Bruce Griffing
04-14-2008, 09:02 AM
I agree that honing is the way to go, but I prefer the hard felt wheels to paper. I have used them on a grinder or a buffer. It is best to turn a grinder around, so the top of the wheel is moving away from you. It may be obvious to most, but you cannot safely hone with the wheel (hard felt or otherwise) moving toward the edge. Since I like to hone with the edge up, like grinding, the turn around is necessary. I used to hone on a cheap grinder fitted with a felt wheel, but the motor would get in the way for long knives or blades. I recently got a cheap HF buffer with a motor that is smaller in diameter than my 6" hard felt wheel. That solved the interference problem.

04-14-2008, 11:54 AM
Good info about getting the edge right the first time. However, women sometimes use and wash my knives. :mad: They also don't let me keep my buffer on the kitchen counter. After a knife is sharpened correctly once, I have found the wooden block which holds two white ceramic dowels at a 45-degree angle to work for me to touch up a sharp edge before use. Any other kitchen counter suggestions?

thnx, jack vines

04-14-2008, 12:10 PM
If they're cooking, don't argue!
Just get em their own knives.

04-14-2008, 12:16 PM
Those hand held sharpeners with the crossed carbide bits worh well to straighten the edges after using a properly sharpened knife and they fit in a drawer.

04-14-2008, 12:17 PM
My wife is a professional Sous Chef, and uses a commercial grade electric sharpener. I use my Baldor 1720 rpm buffer with a Scott Murray drum sander, with belts from 220 down to 600, then a muslin wheel with white buffing compound. She needs sharps in a hurry, I can take my time.

Montezuma, IA

Jack Burns
04-15-2008, 07:48 AM
My father was a professional meat-cutter for nearly 50 years at a provision house serving some of Chicago's finest restaurants before retiring several years ago. So growing up the son of a pro I had the good fortune of learning how to properly sharpen knives from an absolute master and here's a few of the things I learned at my pappy's knee:

1. Forget all the gadgets and other hi-tek mumbo-jumbo and just concentrate on the basics; in proper knife sharpening, technique is everything!

a. First, oil your stone, liberally;

b. Hold the knife at ~30 degrees to the stone and *gently* push the blade away from you in long, sweeping strokes alternating sides every three or four passes to constantly break the wire edge;

c. Repeat, repeat, repeat, repeat, repeat;

d. Finally, 'set-up' the edge with a smooth 'steel' (you do have one, right?) drawing the blade towards you on alternating sides (a plastic safty stop installed just above handle is highly recommended here regardless of experience) and then gingerly try to shave your forearm;

e. Smooth skin means yur done -- any stubble at all, return to step c.

In all the years I watched, my dad never once used anything but cheap hardware store oil stones (total of 3 in ~50 years as I recall), plain ol' gas station engine oil, and a smooth steel to frequently straighten edges as he worked.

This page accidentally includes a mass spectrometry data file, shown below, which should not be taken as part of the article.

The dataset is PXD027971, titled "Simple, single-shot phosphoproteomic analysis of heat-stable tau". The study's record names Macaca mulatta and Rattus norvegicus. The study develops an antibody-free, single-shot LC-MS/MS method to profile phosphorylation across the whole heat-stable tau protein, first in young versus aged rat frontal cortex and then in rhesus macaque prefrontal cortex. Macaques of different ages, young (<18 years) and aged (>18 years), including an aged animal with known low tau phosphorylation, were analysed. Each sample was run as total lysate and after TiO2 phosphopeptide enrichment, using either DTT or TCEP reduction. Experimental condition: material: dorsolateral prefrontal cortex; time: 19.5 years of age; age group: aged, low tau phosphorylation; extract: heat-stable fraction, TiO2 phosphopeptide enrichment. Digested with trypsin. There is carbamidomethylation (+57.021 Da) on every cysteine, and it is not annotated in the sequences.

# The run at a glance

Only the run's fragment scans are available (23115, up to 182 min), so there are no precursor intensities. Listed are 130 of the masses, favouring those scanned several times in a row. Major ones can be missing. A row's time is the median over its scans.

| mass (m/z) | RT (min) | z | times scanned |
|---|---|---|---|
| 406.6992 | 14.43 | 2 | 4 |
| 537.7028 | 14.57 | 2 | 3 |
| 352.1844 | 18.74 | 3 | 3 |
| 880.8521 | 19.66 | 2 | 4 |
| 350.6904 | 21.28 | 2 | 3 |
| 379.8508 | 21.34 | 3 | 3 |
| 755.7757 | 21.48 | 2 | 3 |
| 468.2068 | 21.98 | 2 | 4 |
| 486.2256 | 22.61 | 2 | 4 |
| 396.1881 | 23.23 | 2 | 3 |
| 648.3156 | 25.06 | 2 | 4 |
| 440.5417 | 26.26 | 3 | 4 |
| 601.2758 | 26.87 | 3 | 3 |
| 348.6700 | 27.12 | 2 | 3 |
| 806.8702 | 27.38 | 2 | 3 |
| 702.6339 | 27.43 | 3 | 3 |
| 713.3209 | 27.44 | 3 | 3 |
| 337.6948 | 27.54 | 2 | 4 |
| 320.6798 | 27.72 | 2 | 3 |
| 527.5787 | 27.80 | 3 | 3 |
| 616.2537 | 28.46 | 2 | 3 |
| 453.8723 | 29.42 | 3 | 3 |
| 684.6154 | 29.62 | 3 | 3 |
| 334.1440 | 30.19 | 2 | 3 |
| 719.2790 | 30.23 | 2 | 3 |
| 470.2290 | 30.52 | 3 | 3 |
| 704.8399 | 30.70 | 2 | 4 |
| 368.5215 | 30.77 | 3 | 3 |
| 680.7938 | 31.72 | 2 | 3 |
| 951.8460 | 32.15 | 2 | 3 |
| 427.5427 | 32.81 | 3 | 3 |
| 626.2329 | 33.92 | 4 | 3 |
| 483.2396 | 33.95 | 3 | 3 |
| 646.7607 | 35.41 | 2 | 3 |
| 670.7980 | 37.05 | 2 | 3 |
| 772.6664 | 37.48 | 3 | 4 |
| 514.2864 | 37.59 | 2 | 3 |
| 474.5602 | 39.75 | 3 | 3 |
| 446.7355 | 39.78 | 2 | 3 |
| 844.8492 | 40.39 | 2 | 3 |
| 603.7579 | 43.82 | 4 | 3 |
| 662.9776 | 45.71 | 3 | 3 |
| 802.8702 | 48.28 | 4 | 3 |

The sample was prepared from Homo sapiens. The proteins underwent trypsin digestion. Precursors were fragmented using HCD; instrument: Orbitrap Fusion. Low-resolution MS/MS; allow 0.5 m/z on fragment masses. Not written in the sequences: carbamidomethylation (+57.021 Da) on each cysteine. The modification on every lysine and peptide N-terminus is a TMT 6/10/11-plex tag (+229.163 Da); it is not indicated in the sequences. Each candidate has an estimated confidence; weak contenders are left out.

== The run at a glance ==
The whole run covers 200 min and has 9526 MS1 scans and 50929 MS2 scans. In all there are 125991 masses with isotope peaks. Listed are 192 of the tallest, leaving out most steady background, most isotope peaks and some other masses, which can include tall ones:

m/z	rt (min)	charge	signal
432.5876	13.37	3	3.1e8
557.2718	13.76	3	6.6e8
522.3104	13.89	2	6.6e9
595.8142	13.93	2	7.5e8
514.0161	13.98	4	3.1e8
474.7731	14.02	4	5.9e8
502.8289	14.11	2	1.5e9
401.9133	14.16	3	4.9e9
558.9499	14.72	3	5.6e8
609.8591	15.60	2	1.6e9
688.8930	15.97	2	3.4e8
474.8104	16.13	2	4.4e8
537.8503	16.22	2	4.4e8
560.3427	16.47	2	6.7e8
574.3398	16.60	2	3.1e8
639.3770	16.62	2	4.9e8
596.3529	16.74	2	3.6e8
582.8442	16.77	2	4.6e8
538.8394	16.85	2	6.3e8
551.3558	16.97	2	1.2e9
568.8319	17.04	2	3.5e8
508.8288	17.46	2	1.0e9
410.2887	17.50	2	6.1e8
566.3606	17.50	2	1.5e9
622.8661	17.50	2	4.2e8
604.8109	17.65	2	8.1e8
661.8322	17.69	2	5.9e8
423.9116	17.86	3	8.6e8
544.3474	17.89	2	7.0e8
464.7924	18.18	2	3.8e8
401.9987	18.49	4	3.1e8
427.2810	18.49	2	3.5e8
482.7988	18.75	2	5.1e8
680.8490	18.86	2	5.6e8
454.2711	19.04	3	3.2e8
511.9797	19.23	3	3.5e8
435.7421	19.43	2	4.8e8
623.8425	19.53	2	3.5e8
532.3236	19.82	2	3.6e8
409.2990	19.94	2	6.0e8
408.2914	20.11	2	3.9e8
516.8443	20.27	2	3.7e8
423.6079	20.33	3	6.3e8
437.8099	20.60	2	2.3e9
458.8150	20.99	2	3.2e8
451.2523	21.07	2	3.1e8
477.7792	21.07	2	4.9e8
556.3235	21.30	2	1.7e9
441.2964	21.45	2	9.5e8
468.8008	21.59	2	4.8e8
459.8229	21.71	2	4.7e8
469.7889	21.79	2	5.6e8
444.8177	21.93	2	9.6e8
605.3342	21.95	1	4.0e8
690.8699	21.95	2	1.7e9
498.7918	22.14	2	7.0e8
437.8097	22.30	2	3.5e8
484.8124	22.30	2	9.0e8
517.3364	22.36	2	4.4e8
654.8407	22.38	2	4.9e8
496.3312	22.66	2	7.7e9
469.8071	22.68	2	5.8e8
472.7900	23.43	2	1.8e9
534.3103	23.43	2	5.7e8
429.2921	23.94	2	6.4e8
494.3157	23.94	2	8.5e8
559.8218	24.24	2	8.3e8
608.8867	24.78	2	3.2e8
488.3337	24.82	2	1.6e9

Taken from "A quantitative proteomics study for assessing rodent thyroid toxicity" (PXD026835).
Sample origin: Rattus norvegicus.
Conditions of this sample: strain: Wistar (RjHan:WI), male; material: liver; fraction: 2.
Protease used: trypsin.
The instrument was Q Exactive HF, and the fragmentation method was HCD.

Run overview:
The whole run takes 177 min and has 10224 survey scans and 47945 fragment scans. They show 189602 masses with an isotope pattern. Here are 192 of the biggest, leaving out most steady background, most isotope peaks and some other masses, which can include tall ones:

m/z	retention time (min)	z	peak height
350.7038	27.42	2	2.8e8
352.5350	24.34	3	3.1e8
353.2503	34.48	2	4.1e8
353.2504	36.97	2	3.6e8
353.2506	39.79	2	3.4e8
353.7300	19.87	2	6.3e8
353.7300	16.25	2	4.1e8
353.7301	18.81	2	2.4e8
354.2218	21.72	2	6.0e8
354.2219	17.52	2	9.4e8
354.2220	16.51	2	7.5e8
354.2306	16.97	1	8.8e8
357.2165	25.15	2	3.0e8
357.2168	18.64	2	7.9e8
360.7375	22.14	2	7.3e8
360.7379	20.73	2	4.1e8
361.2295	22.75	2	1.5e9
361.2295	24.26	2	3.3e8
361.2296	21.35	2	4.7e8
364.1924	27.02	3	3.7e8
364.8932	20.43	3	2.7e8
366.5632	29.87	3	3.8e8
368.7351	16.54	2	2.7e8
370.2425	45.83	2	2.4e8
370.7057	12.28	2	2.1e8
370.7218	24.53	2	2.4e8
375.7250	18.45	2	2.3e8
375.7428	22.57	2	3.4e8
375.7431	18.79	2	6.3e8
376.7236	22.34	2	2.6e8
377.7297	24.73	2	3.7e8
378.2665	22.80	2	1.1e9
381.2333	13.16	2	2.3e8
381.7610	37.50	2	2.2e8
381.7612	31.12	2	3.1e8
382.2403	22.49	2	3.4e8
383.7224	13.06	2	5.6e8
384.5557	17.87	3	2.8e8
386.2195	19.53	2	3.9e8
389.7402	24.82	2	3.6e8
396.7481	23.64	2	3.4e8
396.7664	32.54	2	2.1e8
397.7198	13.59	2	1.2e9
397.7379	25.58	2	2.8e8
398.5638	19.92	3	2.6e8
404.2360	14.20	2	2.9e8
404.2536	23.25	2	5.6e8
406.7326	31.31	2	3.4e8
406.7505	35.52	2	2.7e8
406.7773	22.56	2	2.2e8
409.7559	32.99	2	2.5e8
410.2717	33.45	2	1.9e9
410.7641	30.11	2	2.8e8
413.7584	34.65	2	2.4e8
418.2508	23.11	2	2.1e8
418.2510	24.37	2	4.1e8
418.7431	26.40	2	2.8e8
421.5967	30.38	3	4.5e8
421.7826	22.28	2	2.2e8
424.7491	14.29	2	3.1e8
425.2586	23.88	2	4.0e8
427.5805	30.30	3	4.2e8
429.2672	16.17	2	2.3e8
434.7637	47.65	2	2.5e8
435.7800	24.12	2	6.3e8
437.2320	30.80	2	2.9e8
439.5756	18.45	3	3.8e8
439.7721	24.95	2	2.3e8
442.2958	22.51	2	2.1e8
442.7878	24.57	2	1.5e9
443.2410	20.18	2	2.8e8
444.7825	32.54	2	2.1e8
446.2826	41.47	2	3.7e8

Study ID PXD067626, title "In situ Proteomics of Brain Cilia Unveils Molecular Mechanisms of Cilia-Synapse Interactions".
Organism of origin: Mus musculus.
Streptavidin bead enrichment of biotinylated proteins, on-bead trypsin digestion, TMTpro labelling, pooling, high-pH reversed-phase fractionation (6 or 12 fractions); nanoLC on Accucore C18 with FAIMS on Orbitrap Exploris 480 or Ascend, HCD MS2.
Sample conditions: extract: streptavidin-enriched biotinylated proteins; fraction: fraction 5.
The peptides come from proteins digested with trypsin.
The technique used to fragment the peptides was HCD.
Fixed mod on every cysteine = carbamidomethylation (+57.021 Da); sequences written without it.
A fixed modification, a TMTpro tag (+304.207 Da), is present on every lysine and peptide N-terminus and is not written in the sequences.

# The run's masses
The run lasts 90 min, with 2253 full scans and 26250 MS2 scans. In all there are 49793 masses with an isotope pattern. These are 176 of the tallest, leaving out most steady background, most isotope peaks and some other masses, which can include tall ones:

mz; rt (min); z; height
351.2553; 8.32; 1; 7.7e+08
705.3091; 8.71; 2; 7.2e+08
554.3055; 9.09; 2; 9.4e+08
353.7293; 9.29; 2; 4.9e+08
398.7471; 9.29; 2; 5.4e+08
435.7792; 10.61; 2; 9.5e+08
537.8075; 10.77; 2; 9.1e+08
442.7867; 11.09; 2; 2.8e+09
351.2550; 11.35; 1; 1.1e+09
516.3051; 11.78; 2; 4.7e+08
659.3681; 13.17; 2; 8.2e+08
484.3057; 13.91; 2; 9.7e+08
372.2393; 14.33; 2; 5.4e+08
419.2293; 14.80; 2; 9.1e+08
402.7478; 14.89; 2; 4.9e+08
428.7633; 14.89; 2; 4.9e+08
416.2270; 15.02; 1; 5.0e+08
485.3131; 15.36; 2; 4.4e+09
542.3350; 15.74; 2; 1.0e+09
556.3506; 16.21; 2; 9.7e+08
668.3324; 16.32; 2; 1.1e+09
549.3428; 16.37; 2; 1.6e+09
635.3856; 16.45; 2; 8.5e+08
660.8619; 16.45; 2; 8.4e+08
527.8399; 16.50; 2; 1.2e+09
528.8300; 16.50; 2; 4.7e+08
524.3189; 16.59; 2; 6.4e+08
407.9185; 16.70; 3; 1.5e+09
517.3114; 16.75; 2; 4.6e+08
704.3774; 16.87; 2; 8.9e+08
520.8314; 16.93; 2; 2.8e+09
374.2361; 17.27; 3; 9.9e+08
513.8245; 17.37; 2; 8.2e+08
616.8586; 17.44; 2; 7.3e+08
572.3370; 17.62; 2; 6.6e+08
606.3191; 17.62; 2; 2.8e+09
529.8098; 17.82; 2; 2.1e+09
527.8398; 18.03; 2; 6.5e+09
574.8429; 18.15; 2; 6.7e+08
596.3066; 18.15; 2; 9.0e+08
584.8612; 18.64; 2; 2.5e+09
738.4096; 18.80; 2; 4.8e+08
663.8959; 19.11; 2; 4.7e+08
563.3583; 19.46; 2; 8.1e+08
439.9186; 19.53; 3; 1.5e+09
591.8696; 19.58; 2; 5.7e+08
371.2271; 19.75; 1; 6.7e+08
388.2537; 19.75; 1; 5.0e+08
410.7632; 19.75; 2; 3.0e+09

2. Kitchen knives get much harsher treatment than pros' give theirs' and are nearly impossible to keep even reasonably sharp without constant attention.

3. Trying to maintain a decent cutting edge on any kind of stainless - regardless of brand - will ultimately prove a complete waste of time and a total exercise in frustration!

4. Now that you know about stainless knives, dump whatever ya got now at a local garage sale and get yourself some high quality carbon steel blades, probably at a mere fraction of the cost. I'm still using some Chicago Cutlery blades my dad gave me years ago and if Baxter is still in business, so much the better.

Happy slicing.

Kind regards,


04-15-2008, 08:08 AM
Trying to maintain a decent cutting edge on any kind of stainless - regardless of brand - will ultimately prove a complete waste of time and a total exercise in frustration!

4. Now that you know about stainless knives, dump whatever ya got now at a local garage sale and get yourself some high quality carbon steel blades

just based on the small amount of metallurgy one is exposed to in the shop, i always suspected this, that stainless knives were a big compromise on blade quality but easy on maintenance.

The Japanese seem to make a lot of laminated cutting tools, dead hard carbon in the middle sandwiched between mild steel. Given that a typical carbon knife would have to be let down, wouldn't the laminated idea with dead hard core provide the best edge? I guess that would make it more prone to chipping.....maybe going from tempered to dead head is immaterial to a tomato :D

Norman Atkinson
04-15-2008, 09:44 AM
As the post has wandered somewhat, I live in a place which had its emigrant sword makers. They made swords by the cementation of carbon by hammering from wrought iron. Nice stuff when a sword was so good that it could be wound into a gentleman's top hat.

However, I have been in France again( the usual sort of thing- mountains, property and whatever- but I watched a series of TV 'shorts' which filled in the gaps in the lunch time news. Here was a guy making kitchen knives from broken coiled front suspension springs as a cottage industry.

Mais oui, mes amis?


04-15-2008, 10:54 AM
I've used the Edge Pro Apex and the Lansky's both with good results. I'll try some of the other methods mentioned.


04-15-2008, 11:11 AM
my current favorite method for "reclaiming" the edge on edged tools is as follows. this applies to kitchen knives as much as it does to splitting mauls. the difference is the level of precision exercised in any of the steps and the extent to which you have to pay attention to heat build up while grinding/sharpening.